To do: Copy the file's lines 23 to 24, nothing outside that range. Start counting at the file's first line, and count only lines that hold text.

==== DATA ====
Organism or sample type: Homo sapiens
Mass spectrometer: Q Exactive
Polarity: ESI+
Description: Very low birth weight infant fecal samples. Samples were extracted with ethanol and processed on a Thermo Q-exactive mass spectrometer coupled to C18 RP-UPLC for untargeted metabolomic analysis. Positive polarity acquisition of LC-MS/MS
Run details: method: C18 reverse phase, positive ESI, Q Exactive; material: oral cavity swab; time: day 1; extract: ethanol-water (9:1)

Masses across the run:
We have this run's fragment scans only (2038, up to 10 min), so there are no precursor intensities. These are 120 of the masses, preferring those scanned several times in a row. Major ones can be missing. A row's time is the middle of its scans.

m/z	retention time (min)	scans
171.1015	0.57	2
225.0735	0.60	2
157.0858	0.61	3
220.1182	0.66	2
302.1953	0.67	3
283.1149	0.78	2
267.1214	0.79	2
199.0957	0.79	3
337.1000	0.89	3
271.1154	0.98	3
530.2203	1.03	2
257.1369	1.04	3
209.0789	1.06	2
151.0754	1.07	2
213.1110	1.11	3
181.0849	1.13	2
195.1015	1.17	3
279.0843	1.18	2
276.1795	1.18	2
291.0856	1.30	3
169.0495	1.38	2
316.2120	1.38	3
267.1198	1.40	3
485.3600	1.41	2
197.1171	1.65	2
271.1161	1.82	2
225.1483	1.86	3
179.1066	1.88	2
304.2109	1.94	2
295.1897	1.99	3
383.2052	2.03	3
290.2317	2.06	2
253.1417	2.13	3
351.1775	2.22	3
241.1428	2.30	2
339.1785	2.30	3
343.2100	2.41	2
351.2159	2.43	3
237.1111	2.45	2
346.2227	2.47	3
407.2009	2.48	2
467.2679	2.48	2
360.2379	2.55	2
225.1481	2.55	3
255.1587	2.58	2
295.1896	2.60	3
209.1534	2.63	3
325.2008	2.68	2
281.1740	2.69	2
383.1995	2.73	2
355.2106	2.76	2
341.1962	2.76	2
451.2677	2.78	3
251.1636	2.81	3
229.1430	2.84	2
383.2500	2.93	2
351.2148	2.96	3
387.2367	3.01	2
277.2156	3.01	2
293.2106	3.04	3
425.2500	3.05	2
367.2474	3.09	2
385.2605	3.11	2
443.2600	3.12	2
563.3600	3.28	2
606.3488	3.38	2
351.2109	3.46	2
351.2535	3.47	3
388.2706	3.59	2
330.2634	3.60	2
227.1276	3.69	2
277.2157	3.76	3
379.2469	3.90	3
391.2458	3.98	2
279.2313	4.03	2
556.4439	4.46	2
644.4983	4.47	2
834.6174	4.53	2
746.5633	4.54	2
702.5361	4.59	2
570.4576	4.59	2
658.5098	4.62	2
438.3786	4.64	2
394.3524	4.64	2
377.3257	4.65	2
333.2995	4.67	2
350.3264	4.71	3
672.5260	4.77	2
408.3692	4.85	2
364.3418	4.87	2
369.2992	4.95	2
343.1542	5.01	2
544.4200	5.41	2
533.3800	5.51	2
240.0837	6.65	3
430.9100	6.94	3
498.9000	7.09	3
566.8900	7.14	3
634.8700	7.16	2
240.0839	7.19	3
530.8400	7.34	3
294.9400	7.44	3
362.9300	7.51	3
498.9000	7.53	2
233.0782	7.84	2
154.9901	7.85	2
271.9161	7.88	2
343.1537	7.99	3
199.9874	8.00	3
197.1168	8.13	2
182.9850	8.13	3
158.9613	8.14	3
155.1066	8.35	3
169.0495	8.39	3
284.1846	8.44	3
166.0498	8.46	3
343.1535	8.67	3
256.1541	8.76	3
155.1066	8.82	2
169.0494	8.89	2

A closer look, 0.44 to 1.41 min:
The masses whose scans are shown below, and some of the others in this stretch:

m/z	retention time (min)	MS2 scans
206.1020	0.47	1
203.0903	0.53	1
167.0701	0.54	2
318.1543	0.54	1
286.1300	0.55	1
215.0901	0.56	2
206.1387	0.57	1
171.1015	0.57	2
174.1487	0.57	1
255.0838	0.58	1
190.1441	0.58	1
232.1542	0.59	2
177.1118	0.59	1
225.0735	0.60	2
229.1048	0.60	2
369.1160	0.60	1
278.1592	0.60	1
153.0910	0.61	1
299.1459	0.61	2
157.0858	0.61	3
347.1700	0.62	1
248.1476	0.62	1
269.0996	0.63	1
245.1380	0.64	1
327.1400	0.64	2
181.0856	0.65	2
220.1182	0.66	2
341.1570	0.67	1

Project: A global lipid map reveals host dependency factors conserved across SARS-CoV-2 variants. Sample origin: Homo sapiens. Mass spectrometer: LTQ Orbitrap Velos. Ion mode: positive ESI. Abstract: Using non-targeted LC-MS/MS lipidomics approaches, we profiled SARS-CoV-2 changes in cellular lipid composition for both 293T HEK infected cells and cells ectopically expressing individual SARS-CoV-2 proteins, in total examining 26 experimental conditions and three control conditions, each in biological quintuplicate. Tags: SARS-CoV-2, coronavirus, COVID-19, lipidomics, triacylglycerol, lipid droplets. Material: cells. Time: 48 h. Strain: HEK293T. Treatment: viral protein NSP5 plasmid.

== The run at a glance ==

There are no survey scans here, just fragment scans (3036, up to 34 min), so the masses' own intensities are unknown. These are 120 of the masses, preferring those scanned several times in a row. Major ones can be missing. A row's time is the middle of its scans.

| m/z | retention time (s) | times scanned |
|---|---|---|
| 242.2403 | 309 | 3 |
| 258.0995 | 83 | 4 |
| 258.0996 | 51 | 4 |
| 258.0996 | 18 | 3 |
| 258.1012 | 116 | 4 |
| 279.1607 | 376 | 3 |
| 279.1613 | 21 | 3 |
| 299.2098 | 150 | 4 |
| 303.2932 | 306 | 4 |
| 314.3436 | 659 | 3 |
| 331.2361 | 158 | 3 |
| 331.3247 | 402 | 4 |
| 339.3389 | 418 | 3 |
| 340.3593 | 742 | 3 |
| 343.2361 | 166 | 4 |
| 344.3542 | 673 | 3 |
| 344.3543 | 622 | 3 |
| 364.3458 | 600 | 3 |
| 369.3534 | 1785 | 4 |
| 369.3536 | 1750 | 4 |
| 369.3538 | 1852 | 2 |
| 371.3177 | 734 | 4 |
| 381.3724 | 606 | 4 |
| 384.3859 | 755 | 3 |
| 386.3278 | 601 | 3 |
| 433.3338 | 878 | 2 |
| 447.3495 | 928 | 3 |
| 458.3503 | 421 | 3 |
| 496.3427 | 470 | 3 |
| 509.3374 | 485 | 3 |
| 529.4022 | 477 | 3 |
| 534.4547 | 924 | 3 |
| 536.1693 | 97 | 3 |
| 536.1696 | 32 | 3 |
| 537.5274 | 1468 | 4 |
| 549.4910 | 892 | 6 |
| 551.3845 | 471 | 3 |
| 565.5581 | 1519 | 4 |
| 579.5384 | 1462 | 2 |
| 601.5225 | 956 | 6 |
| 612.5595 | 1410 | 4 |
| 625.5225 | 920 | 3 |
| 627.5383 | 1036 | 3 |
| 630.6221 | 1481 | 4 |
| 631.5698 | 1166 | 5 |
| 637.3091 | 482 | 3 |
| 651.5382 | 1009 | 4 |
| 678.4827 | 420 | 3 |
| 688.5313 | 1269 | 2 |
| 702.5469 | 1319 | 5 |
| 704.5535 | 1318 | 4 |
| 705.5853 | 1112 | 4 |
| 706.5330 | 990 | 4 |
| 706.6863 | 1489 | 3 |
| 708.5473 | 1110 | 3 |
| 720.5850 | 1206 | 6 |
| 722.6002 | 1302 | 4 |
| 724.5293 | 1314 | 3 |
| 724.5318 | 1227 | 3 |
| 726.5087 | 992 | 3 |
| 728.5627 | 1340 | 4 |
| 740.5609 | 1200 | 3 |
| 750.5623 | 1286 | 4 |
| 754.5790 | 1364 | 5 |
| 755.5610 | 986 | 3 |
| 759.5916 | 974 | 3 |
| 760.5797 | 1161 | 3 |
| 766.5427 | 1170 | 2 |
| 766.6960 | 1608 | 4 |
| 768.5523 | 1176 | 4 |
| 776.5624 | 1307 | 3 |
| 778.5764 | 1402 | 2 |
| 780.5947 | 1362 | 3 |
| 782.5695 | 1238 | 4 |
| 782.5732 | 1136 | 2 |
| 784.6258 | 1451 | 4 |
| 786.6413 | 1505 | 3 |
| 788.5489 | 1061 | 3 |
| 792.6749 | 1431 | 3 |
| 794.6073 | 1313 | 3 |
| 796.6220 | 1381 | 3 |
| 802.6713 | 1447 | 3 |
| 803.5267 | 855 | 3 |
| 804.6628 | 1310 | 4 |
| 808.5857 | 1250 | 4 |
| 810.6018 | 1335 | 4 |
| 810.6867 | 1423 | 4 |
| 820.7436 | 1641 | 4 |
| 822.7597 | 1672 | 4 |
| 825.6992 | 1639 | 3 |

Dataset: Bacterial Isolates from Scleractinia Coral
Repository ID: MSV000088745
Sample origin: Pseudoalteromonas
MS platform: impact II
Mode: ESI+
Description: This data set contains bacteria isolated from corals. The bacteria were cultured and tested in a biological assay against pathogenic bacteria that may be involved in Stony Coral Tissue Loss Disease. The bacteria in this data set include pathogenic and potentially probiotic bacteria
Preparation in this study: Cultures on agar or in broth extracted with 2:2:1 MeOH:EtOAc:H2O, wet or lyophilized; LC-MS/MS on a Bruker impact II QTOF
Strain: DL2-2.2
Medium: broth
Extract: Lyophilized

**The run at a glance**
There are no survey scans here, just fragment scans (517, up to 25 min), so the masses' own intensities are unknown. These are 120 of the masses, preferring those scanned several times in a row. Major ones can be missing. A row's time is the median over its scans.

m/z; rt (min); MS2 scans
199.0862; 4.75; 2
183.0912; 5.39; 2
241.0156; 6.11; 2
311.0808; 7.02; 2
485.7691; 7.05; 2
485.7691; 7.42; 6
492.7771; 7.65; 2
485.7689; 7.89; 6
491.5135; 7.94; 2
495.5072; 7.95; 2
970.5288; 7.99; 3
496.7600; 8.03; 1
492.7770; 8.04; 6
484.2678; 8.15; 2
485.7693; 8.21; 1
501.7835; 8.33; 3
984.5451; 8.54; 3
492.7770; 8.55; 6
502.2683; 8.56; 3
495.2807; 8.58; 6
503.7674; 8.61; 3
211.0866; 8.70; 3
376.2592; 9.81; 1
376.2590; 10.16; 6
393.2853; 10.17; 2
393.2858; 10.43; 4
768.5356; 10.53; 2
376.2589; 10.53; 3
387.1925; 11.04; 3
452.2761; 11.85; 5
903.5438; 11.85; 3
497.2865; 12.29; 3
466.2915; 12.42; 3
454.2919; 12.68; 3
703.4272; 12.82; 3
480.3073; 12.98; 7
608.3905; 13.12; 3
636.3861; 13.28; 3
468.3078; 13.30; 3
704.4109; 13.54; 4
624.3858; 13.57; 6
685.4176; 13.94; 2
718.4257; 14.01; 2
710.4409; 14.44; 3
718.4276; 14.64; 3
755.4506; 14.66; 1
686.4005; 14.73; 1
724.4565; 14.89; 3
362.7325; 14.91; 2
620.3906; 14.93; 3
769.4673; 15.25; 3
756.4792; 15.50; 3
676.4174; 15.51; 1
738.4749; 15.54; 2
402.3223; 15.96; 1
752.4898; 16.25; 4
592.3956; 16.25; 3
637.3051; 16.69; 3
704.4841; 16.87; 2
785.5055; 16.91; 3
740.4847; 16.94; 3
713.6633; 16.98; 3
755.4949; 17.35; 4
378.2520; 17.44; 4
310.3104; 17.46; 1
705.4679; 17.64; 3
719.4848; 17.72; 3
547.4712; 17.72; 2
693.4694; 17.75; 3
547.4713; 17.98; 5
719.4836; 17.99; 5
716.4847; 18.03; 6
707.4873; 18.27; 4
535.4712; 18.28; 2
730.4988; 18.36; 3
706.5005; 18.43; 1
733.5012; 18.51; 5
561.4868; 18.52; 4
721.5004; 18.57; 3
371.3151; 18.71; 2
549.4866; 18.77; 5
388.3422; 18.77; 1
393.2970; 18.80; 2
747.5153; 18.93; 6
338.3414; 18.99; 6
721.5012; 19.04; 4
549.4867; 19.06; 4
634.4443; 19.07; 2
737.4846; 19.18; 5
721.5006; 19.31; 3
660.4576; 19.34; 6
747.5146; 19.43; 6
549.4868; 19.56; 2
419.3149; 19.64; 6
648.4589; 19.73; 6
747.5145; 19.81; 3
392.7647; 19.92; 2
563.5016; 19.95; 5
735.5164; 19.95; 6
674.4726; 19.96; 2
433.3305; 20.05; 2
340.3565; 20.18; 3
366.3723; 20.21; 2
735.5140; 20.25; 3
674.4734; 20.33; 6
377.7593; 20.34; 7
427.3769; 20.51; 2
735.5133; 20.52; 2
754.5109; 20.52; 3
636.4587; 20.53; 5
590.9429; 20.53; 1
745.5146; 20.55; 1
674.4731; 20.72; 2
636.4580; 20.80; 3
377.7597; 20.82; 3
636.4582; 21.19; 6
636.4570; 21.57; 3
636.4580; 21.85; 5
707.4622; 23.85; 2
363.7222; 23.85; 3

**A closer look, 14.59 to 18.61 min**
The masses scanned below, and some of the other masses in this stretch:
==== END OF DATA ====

213.1110	1.11	3
181.0849	1.13	2